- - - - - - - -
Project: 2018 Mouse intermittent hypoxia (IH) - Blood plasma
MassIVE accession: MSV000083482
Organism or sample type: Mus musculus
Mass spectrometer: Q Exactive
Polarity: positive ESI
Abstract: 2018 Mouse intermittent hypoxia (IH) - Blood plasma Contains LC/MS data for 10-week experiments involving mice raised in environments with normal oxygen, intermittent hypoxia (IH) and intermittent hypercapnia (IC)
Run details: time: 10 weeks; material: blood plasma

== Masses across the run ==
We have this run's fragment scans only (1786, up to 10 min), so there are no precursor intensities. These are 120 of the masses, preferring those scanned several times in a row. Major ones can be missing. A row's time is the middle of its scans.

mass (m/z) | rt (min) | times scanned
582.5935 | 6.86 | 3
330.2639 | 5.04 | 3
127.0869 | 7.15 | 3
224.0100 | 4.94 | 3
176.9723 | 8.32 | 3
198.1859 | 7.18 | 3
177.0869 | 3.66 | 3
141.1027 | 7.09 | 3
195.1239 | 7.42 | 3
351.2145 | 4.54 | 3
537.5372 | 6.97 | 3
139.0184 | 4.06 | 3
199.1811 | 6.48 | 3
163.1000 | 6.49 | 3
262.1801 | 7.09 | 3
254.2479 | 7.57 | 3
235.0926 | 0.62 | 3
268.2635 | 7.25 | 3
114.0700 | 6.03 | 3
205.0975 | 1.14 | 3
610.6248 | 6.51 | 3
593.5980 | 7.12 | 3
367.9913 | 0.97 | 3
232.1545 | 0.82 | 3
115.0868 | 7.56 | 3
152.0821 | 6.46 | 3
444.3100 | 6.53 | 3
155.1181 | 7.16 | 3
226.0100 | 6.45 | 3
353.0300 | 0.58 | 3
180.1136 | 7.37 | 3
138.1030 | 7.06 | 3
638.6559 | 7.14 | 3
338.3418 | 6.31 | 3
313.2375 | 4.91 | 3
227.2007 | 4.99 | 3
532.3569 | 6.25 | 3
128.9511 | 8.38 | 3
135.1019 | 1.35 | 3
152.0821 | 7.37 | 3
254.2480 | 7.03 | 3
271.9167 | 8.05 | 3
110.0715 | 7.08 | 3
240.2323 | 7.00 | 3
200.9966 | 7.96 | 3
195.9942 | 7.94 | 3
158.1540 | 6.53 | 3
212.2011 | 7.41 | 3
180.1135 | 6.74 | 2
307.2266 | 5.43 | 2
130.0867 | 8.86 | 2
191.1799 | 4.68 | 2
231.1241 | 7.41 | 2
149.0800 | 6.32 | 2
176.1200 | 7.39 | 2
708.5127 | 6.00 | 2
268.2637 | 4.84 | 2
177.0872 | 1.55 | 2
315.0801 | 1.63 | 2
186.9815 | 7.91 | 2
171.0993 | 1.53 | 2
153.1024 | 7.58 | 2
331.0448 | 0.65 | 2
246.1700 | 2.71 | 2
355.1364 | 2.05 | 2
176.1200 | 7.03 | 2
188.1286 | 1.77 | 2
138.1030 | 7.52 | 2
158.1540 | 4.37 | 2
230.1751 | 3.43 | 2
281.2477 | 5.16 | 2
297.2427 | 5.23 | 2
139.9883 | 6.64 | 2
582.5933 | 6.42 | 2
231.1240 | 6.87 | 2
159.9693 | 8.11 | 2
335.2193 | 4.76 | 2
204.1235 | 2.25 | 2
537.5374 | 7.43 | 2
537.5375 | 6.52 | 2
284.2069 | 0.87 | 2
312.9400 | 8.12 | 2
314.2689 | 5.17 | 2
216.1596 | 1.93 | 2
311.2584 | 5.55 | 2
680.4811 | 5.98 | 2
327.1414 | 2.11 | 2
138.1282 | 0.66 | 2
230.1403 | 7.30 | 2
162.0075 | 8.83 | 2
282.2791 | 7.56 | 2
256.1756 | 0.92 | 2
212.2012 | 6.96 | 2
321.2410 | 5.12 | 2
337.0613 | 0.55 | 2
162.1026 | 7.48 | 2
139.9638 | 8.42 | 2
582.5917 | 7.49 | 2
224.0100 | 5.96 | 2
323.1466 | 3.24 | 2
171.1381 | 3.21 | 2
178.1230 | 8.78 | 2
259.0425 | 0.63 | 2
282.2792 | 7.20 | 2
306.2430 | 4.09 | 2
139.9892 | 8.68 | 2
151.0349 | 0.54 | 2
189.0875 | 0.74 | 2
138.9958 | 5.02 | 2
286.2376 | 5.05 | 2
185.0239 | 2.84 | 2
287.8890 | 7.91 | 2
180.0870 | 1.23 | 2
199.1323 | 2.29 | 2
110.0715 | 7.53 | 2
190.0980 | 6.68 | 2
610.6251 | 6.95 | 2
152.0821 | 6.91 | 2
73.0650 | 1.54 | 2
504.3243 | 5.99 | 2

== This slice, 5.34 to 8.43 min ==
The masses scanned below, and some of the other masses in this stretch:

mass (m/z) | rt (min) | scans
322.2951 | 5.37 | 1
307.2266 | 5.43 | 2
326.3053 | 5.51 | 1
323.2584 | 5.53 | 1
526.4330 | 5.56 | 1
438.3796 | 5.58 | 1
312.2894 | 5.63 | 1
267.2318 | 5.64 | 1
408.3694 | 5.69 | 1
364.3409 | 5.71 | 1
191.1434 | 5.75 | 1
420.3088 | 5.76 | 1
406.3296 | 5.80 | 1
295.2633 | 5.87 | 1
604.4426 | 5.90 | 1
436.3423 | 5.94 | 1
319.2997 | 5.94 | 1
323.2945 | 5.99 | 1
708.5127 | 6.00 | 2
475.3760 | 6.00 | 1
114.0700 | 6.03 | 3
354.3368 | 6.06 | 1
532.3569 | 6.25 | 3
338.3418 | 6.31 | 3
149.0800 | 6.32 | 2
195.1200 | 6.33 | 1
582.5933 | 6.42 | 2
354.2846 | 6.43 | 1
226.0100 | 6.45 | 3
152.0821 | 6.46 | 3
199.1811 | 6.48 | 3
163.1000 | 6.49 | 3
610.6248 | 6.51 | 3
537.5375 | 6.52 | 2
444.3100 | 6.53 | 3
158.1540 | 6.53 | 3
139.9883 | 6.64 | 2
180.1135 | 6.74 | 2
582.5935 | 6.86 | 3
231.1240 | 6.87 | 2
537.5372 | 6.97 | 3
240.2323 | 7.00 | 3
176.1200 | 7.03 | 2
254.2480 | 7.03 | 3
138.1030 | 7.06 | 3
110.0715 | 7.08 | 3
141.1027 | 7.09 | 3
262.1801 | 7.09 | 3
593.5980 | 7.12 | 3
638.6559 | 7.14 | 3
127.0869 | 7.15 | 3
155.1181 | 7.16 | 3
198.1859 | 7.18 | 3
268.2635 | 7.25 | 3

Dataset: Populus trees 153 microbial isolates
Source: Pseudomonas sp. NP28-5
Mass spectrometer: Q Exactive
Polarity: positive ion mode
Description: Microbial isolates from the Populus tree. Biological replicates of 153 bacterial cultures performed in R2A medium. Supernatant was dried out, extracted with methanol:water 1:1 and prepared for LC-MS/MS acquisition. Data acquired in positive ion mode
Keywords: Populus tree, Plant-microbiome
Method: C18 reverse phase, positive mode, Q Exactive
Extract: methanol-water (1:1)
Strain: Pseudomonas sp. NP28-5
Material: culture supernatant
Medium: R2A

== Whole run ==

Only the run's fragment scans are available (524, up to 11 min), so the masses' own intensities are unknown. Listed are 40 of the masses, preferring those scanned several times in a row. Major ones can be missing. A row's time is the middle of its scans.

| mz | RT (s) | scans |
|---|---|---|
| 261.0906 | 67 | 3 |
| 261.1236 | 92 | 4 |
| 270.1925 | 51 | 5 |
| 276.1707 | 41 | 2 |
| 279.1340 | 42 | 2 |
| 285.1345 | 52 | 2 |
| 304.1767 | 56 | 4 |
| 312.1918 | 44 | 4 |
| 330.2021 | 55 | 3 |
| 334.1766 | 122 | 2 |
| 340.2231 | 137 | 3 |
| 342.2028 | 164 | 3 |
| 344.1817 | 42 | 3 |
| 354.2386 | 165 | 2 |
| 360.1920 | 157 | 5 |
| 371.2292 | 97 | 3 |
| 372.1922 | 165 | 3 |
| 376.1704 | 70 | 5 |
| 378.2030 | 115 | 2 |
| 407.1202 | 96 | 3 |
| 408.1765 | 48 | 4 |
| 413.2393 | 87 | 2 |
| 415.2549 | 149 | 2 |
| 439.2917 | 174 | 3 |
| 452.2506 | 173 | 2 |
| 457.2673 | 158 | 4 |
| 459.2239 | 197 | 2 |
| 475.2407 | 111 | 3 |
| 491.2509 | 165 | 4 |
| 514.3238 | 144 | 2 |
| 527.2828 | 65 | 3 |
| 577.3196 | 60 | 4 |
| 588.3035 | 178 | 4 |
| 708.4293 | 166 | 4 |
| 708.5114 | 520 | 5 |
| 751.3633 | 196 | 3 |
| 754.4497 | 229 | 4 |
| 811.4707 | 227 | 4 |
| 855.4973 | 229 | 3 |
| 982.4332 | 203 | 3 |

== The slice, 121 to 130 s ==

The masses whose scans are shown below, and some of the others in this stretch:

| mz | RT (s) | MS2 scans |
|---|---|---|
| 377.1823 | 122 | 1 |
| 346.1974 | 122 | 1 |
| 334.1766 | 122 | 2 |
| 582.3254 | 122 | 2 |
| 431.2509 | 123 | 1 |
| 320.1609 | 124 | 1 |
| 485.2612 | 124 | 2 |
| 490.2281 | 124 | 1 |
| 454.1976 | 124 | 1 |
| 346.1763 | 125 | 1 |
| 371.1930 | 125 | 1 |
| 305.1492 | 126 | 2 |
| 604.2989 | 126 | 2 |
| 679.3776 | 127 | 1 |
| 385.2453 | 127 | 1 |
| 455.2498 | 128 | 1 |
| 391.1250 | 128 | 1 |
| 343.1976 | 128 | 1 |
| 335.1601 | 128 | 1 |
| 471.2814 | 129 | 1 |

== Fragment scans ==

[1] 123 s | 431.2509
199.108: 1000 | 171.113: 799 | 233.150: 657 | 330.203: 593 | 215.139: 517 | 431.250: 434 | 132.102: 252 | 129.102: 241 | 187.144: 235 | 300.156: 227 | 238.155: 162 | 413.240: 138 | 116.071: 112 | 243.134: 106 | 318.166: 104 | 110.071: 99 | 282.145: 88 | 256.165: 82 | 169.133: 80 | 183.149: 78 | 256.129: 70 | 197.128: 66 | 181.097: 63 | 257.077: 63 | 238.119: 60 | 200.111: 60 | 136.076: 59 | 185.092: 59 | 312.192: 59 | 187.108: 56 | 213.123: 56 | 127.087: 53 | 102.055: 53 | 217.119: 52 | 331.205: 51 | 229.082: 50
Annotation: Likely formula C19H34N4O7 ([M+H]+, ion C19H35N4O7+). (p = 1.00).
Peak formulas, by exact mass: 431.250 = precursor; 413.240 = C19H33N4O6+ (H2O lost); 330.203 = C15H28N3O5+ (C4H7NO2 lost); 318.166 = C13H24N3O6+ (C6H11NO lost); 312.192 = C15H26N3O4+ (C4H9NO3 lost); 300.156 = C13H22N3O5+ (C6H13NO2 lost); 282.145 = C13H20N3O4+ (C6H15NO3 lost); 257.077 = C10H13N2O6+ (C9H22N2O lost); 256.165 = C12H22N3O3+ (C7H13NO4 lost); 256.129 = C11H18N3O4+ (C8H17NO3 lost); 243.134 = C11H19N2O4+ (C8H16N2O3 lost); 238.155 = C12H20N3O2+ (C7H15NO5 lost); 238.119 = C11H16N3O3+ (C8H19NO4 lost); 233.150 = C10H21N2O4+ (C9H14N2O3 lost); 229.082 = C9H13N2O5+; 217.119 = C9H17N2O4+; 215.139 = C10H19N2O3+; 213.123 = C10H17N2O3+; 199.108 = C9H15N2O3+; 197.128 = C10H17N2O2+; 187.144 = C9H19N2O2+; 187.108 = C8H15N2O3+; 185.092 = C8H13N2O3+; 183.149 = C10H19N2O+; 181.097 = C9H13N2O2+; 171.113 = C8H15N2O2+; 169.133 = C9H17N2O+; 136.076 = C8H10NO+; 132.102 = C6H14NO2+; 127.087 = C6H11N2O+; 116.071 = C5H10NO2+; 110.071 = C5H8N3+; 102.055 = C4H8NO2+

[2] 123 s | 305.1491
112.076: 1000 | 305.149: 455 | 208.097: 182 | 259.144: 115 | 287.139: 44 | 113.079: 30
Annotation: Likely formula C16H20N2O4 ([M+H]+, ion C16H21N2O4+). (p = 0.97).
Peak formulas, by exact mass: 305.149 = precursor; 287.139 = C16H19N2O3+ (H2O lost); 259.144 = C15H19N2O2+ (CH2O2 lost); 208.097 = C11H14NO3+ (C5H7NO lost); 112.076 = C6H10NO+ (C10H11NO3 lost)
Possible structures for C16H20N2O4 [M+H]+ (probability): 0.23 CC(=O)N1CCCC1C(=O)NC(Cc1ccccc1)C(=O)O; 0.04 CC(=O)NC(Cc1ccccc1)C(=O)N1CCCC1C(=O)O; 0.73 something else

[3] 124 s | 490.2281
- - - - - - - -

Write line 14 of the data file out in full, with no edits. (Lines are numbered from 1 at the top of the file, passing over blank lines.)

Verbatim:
224.0100 | 4.94 | 3